Views expressed in opinion columns are the author’s own.

The most infuriating defense of the University of Maryland’s abusive football program is the “everyone does this” defense — and it’s coming from the university’s most prominent defenders.

Influential donor and former Maryland quarterback Rich Novak said the team’s conditioning is surely “the same as is Ohio State or Michigan or Alabama or USC.” In an email to the commission tasked with investigating abuse, university President Wallace Loh wrote that some allegations “probably occur in every football program.” And in the final report, leaked Thursday, athletic director Damon Evans said DJ Durkin “operates within the norm of big programs in big schools.”

On its face, this argument is laughable. Abuse at other institutions doesn’t excuse abuse at this university. It’s disheartening that our leaders, in the interest of self-preservation, are resorting to the moral reasoning of a child. But what makes the “everyone does this” defense especially maddening is that this university has consistently described itself as exceptional, as holding itself to a higher standard than the pack.

The entire premise of the “fearless ideas” branding is that we don’t get swept up in groupthink. And we’re supposed to direct our cutting-edge thinking toward some ethical good. We claim to be the first Do Good campus in the country. The slogan of the Do Good campaign is “transforming idealism into impact,” for God’s sake!

How would a Do Good university manage its football team? Would it bring on a strength and conditioning coach who calls a player a “fucking pussy” for having trouble breathing during practice and chokes an injured player with a lat bar? Would it give that coach a $315,000 buyout once his abuse comes to light?

Would the first Do Good university hire a football coach who creates a toxic* environment in which abused players fear coming forward? Would it use university funds to defend players accused of sexual misconduct?

Would the president of the first Do Good university tell the University Senate that he “never ever” heard about abuse in the football program, even though he received an email from a player’s parent detailing just that?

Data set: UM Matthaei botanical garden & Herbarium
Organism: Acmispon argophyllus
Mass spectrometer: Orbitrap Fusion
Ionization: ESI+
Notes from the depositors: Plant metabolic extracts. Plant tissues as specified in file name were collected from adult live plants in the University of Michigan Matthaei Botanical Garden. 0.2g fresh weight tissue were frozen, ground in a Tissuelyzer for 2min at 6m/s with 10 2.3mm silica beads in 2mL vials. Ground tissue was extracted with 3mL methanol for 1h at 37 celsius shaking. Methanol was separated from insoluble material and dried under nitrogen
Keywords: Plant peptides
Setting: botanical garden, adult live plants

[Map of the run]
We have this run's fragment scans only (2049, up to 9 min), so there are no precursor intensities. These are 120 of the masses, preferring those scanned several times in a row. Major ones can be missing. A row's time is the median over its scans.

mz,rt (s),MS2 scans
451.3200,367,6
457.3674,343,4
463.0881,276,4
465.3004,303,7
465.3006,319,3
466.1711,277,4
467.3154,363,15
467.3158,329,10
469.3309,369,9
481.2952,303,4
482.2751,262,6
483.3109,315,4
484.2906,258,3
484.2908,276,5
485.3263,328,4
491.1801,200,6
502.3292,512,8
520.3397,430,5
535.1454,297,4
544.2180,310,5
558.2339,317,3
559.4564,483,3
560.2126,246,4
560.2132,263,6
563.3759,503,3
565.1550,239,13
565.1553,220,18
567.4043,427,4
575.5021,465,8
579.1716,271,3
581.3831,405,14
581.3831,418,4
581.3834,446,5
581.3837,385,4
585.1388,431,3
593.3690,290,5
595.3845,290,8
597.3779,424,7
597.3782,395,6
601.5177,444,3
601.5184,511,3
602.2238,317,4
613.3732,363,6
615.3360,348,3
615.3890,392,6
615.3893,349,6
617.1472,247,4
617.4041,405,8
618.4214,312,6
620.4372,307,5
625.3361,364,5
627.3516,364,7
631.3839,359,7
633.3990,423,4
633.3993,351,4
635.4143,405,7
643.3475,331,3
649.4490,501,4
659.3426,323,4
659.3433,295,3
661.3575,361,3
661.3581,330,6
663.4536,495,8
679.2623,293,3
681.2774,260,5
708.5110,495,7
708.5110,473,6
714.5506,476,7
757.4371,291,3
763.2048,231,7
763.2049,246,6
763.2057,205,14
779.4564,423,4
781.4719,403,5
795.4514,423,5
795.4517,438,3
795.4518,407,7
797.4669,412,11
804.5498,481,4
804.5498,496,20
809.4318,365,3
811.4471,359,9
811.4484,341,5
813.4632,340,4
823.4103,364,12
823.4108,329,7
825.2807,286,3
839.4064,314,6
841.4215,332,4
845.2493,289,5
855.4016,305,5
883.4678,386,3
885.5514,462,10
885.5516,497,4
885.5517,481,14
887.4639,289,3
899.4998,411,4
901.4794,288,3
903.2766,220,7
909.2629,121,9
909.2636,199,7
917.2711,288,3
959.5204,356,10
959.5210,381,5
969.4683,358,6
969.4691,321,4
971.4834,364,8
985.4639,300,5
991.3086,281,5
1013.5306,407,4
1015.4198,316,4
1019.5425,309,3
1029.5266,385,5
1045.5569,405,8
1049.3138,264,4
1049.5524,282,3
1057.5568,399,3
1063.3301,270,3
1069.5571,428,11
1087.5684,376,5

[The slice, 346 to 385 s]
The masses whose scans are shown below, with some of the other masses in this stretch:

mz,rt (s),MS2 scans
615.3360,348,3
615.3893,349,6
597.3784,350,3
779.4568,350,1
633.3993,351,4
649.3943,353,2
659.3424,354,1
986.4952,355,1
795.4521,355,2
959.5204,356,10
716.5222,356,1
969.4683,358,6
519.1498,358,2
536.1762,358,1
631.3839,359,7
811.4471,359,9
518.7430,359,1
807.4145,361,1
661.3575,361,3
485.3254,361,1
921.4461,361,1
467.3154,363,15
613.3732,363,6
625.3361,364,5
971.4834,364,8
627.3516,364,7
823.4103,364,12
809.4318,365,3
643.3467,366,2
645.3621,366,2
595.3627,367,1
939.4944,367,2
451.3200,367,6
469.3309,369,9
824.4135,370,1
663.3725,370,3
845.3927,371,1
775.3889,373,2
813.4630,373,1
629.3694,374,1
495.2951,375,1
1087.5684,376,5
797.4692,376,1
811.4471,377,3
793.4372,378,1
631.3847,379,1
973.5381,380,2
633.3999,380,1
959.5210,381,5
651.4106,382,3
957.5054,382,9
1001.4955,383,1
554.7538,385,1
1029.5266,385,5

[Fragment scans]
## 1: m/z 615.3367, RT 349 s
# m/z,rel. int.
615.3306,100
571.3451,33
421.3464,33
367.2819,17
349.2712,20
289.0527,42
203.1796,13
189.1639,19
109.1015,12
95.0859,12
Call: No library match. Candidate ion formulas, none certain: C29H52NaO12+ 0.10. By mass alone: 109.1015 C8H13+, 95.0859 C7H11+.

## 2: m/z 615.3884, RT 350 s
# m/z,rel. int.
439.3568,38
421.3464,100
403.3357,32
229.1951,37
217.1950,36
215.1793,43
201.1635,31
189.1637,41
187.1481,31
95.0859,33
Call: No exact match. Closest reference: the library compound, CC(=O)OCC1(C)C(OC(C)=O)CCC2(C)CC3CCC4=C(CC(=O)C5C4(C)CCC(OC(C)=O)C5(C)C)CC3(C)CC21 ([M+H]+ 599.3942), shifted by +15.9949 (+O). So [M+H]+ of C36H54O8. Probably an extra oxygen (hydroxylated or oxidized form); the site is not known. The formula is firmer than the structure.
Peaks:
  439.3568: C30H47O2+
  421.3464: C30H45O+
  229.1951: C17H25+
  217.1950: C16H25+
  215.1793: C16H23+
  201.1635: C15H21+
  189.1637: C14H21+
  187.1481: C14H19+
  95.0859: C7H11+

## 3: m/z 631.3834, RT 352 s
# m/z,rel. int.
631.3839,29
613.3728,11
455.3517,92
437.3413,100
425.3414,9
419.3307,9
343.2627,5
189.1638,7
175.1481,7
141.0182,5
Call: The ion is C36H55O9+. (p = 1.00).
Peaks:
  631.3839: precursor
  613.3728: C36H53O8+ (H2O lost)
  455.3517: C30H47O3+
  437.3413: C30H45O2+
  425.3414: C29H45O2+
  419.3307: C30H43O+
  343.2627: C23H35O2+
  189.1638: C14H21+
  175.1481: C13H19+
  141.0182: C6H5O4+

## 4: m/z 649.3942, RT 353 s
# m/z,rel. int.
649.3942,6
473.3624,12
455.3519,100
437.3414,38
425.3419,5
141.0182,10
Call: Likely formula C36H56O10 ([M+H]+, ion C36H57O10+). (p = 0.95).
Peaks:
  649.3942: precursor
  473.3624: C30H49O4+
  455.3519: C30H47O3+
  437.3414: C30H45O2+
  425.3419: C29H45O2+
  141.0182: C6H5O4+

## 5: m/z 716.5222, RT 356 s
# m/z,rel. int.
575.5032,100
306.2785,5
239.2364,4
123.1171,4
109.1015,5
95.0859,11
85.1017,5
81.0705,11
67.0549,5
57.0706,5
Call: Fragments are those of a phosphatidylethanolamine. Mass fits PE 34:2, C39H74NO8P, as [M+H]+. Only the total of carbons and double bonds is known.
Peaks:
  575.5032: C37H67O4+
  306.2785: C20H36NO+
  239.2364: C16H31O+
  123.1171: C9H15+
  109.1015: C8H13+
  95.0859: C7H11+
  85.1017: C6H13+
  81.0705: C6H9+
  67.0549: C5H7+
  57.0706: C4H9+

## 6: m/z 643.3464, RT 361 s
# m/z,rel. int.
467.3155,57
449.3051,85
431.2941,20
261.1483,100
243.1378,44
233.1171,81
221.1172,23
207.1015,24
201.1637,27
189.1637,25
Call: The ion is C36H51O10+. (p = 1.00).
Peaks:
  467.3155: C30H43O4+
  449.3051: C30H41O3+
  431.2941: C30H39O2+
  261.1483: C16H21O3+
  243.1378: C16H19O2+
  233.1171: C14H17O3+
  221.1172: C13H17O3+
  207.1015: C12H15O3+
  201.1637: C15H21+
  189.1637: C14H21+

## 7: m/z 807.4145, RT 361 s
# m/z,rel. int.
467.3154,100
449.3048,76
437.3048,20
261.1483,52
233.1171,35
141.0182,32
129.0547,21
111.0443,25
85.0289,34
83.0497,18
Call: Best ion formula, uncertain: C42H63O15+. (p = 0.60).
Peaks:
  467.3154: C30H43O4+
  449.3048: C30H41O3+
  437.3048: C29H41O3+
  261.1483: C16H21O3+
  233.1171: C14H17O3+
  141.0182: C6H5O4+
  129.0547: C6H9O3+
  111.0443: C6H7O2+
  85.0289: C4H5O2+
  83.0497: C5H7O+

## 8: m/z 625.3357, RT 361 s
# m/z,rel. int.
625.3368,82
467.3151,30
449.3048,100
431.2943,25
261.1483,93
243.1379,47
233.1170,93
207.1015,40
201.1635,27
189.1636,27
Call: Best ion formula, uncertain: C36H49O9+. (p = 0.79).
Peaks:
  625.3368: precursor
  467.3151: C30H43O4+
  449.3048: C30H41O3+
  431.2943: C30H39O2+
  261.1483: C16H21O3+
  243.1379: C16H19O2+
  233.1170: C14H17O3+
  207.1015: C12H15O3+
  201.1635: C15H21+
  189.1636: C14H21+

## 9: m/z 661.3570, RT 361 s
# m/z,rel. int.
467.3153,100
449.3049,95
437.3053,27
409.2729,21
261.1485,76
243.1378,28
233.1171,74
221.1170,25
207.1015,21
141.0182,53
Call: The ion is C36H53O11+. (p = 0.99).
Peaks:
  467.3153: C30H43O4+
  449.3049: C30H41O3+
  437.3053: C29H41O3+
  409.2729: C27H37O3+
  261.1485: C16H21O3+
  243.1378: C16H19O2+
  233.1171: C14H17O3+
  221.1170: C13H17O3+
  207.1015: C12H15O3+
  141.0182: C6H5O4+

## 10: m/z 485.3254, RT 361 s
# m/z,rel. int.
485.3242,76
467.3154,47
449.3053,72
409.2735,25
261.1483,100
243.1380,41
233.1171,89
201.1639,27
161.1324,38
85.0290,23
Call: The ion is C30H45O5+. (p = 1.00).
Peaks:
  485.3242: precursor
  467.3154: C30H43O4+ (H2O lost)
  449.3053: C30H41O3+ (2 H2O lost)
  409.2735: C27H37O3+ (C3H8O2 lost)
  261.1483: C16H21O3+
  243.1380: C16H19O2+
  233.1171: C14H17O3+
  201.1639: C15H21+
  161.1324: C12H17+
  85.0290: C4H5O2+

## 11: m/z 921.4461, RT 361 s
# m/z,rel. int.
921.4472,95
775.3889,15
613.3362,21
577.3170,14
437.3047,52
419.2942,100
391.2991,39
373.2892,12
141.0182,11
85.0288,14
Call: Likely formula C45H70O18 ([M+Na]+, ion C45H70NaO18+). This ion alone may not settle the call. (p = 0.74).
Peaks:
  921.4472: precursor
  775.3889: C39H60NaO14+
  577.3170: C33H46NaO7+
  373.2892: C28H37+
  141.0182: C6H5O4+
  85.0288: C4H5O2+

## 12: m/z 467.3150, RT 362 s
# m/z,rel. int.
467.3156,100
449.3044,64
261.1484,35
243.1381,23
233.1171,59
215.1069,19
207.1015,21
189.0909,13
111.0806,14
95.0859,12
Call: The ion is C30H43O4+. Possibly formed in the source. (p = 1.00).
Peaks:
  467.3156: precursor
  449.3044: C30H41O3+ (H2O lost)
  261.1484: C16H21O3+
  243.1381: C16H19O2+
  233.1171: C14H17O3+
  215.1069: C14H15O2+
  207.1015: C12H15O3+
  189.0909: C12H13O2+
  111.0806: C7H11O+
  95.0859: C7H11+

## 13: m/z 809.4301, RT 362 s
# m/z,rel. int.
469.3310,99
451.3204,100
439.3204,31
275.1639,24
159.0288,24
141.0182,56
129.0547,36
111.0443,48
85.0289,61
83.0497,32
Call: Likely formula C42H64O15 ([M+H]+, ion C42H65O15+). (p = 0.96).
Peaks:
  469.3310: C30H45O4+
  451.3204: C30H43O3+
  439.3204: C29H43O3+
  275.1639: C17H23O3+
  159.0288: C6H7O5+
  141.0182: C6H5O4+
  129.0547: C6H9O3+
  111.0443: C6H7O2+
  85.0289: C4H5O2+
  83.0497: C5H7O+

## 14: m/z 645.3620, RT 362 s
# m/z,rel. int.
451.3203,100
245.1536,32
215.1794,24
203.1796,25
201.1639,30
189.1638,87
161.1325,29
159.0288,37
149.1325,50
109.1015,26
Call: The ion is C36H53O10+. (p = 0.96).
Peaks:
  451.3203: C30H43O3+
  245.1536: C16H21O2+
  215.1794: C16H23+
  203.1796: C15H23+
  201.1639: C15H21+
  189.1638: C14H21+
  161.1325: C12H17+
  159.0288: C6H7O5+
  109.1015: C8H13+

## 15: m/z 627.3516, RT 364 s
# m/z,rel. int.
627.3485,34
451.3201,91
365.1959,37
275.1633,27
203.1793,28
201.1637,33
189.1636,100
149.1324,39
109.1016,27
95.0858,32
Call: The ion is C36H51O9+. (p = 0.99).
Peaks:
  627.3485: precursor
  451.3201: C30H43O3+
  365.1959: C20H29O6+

This university’s exceptionalistic branding has little basis in reality, but it’s still valuable as an ideal. We shouldn’t tolerate the same abuses that have plagued countless athletic departments. Nor should we be governed by the approval of wealthy donors or U.S. News & World Report. We should take seriously the duty of a public research university — to transform the lives of a state’s young people and produce scholarship that, well, does good.

And yet, as soon as their jobs are on the line, our leaders show us how unseriously they take their own rhetoric. They warn us not to get worked up about behavior that is, as Loh put it, “the norm, rather than the exception.” For these folks, this university is only exceptional in fundraising appeals and recruitment videos. When it comes to meaningful oversight and preventing abuse? Let’s keep our standards reasonable.

We have the right goals here — we just have the wrong people tasked with reaching them. Our leadership is suffocating our potential. It would be a tragedy for nothing to come of this football scandal but a bunch of press releases and a 200-page report. Under this administration, no one can call this university a Do Good campus with a straight face. That’s why we need a new administration.

*The commission says the program wasn’t toxic, and then proceeds to detail an extremely toxic culture. That is why I am using the word “toxic.” [Editor’s note: He’s right, you know.]

Max Foley-Keene, opinion editor, is a junior government and politics major. He can be reached at